Unfortunately, in doing so many knife users and enthusiasts declared that the high quality and craftsmanship previously associated with the Schrade knives had deteriorated. Without doubt, it was a sad day when Schrade closed it’s US based factory.
Experience and quality
Prior to the takeover by Taylor Brands, Imperial Schrade has maintained dominance in the knife industry primarily by the strength of its workforce. Imperial Schrade is known for its strong workforce and talented craftsmen, many of whom are third- and fourth-generation employees. It is common with the Schrade name for grandchildren to learn the knife making trade from parents and grandparents, passing along generations of skill and talent to maintain a rich heritage of crafting fine knives. Imperial Schrade also keeps up with the latest technology, merging its decades of experience with the latest tools and trade practices.
Imperial Schrade was known for their pocket knives, especially their folding knives and fixed hunting and fishing knives. The company produced a fine line of some of the best diving knives in the industry. Their most popular knife, though, is probably the Old Timer, which was manufactured by Imperial Schrade for decades. These knives feature between two and four blades, with a distinctive appearance that you can probably remember seeing in your grandfather’s hand during your childhood.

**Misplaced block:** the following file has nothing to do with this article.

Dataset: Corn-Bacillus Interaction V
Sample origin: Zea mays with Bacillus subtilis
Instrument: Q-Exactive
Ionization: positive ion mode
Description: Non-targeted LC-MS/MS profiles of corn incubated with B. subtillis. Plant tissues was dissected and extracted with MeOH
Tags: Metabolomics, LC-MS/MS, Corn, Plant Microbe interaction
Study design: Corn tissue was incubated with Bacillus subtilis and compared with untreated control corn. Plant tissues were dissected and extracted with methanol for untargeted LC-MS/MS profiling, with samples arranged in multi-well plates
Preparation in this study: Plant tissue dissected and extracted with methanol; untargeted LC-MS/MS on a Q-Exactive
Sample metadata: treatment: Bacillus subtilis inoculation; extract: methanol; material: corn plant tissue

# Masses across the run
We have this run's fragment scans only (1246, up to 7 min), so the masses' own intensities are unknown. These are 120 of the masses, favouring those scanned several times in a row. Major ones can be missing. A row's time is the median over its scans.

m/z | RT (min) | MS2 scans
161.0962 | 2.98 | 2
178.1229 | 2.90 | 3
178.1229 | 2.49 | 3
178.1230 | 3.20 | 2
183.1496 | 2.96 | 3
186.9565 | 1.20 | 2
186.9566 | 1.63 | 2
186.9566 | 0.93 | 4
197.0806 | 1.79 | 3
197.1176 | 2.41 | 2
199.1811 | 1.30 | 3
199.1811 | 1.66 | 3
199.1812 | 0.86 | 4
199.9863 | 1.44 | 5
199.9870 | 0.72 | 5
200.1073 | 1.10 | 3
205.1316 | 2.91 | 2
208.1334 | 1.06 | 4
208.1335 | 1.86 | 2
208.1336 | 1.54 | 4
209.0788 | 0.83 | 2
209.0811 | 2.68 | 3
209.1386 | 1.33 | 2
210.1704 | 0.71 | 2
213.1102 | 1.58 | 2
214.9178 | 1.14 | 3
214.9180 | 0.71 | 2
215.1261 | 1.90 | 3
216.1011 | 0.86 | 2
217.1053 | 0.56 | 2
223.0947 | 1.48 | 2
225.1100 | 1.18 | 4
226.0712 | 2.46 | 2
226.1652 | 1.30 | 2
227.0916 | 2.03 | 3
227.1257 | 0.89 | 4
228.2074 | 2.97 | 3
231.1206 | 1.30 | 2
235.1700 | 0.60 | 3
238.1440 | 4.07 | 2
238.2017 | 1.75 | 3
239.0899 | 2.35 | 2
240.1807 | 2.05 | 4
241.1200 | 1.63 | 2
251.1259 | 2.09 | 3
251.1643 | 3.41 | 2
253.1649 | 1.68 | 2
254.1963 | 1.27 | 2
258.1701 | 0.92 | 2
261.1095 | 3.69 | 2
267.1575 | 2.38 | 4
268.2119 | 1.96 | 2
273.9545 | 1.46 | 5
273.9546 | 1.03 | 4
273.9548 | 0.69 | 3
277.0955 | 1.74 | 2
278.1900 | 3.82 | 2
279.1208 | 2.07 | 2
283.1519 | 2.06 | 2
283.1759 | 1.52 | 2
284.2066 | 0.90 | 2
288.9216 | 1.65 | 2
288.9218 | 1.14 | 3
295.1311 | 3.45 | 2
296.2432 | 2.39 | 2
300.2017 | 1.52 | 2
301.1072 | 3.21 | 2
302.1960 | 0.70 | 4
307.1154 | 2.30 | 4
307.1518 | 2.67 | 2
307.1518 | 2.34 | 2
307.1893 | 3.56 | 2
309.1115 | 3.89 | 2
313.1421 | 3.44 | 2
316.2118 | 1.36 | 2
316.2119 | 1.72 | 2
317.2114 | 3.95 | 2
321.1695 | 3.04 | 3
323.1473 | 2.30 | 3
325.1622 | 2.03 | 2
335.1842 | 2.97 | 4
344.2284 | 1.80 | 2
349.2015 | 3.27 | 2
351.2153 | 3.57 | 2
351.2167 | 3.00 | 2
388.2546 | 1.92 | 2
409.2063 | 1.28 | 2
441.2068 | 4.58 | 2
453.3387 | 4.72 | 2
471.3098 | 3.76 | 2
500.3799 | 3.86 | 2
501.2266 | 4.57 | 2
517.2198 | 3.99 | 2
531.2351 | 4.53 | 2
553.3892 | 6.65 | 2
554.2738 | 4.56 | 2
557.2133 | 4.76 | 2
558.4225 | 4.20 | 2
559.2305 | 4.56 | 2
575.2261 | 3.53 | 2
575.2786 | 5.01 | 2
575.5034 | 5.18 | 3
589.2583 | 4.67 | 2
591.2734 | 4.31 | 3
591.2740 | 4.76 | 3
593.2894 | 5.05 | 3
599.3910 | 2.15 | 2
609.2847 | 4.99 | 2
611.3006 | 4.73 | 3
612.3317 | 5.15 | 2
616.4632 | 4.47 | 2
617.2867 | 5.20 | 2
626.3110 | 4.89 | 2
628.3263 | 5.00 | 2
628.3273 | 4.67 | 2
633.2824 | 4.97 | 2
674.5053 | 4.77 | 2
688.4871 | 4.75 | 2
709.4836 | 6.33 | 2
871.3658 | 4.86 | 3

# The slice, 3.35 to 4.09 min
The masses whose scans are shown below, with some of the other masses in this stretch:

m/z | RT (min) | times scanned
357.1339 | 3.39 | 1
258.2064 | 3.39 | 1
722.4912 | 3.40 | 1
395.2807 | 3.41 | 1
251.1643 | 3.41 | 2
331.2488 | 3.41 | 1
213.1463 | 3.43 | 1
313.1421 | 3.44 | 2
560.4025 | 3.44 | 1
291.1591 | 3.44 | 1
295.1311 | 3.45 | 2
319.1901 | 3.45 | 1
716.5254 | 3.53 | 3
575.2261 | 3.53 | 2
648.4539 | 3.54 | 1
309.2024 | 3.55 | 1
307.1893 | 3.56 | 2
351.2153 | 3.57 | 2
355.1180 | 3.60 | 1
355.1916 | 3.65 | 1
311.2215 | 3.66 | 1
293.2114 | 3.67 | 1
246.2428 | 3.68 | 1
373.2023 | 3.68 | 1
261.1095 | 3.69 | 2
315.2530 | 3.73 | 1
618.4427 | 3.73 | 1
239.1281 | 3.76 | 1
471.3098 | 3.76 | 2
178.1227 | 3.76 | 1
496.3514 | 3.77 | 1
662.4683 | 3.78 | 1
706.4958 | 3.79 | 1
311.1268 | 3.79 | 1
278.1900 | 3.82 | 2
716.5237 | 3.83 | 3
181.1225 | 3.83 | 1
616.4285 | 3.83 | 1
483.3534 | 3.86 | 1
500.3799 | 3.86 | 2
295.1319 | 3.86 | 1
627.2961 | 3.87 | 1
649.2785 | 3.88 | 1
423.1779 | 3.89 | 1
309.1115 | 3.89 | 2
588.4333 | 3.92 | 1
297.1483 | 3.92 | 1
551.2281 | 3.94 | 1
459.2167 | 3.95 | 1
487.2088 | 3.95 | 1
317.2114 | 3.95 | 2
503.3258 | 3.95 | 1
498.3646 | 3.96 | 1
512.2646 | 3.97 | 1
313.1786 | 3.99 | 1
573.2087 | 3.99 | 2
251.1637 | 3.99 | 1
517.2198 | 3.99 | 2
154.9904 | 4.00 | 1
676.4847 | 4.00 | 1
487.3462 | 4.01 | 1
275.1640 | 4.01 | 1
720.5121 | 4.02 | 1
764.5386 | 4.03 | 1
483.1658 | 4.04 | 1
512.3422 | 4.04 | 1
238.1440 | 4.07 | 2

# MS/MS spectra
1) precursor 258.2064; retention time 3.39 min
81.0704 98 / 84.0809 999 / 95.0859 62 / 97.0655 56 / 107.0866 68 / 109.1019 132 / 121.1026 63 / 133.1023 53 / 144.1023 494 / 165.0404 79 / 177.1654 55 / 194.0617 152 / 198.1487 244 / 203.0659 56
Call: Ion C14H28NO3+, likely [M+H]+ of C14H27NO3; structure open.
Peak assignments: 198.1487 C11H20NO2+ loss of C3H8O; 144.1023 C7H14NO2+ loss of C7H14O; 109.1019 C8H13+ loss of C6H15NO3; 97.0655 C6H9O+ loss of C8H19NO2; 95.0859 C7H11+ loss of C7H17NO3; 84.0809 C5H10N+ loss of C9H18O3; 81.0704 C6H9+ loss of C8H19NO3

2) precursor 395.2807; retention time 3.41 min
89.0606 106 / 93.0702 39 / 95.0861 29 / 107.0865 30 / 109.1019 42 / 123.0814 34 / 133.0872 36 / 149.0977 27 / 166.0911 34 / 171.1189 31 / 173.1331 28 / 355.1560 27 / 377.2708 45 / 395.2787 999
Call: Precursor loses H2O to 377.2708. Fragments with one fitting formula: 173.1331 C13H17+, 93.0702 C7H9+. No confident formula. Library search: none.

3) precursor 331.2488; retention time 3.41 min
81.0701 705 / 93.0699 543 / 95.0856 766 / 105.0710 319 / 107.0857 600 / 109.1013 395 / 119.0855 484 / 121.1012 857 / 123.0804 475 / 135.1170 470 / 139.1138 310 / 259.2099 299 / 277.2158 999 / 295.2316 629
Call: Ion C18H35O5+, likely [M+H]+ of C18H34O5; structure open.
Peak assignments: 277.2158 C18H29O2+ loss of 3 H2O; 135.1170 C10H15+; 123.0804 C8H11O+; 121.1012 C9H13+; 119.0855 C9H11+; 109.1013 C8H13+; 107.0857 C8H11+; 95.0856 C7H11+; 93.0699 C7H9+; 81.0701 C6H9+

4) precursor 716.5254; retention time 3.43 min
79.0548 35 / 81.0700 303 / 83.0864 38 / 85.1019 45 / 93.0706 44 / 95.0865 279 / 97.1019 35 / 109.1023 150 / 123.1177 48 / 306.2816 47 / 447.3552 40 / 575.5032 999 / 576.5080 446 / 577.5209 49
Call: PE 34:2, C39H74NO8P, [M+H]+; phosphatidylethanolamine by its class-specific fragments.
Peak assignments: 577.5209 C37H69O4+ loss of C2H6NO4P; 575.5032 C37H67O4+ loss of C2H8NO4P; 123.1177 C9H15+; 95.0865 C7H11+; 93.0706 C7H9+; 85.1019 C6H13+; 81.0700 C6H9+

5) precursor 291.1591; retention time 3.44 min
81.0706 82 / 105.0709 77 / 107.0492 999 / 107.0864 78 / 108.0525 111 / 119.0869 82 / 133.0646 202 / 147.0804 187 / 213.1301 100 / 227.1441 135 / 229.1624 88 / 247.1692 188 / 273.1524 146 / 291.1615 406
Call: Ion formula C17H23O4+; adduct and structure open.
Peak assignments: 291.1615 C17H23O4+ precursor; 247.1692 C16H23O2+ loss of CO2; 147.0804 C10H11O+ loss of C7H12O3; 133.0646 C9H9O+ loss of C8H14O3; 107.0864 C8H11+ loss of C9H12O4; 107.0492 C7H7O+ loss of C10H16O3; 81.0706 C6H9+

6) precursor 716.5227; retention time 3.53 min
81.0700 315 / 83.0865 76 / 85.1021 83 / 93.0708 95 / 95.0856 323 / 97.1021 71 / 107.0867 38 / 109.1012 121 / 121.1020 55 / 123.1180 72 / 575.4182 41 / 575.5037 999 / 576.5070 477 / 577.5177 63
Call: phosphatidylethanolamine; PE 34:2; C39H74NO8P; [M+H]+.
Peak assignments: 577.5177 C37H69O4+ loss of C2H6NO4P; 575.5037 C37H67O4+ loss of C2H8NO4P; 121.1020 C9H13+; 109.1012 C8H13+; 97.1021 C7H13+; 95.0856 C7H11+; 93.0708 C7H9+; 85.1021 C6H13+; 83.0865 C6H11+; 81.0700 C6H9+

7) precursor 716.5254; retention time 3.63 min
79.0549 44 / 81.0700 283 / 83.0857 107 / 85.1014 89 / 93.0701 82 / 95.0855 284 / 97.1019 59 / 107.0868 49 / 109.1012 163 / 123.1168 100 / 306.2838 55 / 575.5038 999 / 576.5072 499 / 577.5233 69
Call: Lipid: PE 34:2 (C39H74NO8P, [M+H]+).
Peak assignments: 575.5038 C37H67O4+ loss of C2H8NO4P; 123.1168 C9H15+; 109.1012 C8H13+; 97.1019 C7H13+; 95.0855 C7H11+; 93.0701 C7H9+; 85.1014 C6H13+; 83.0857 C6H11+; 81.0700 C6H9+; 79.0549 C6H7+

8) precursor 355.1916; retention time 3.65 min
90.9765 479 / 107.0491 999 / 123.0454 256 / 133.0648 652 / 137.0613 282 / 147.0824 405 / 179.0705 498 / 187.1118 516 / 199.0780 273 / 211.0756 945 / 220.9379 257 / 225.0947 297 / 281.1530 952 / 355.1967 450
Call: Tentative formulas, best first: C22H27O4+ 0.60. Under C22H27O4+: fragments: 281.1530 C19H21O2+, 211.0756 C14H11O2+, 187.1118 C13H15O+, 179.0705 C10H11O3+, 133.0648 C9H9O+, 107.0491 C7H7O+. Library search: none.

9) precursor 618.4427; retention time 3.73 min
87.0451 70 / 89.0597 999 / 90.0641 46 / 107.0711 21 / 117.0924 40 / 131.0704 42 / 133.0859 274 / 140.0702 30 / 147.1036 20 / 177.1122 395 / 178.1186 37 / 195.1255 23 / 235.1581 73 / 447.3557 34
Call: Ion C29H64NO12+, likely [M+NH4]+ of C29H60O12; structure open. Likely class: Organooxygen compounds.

The Schrade Old Timer is a durable knife, probably durable enough to span generations. The Old Timer is made from traditional cutlery steel and stainless steel, and the handles are crafted from Delrin or Staglon, both very durable materials. The Old Timer is almost unbreakable and shockproof, and is backed by a lifetime warranty.
The next popular name in Schrade pocketknives is the Uncle Henry. Like the Old Timer, the Uncle Hendry was made with superior materials and expert craftsmanship. These knives have also been carried by Americans for decades, and are prized for their durability and value. The Uncle Henry typically comes with one or two blades, and is made with a stainless steel blade and Staglon handle scales. Also in the Uncle Henry lineup are a number of fine-quality fixed blade hunting knives and skinning knives, used by hunters and fishers for many years.
Note – to ensure the highest quality consider buying a used Schrade knife which bears the “USA” stamp.
Keeping with the times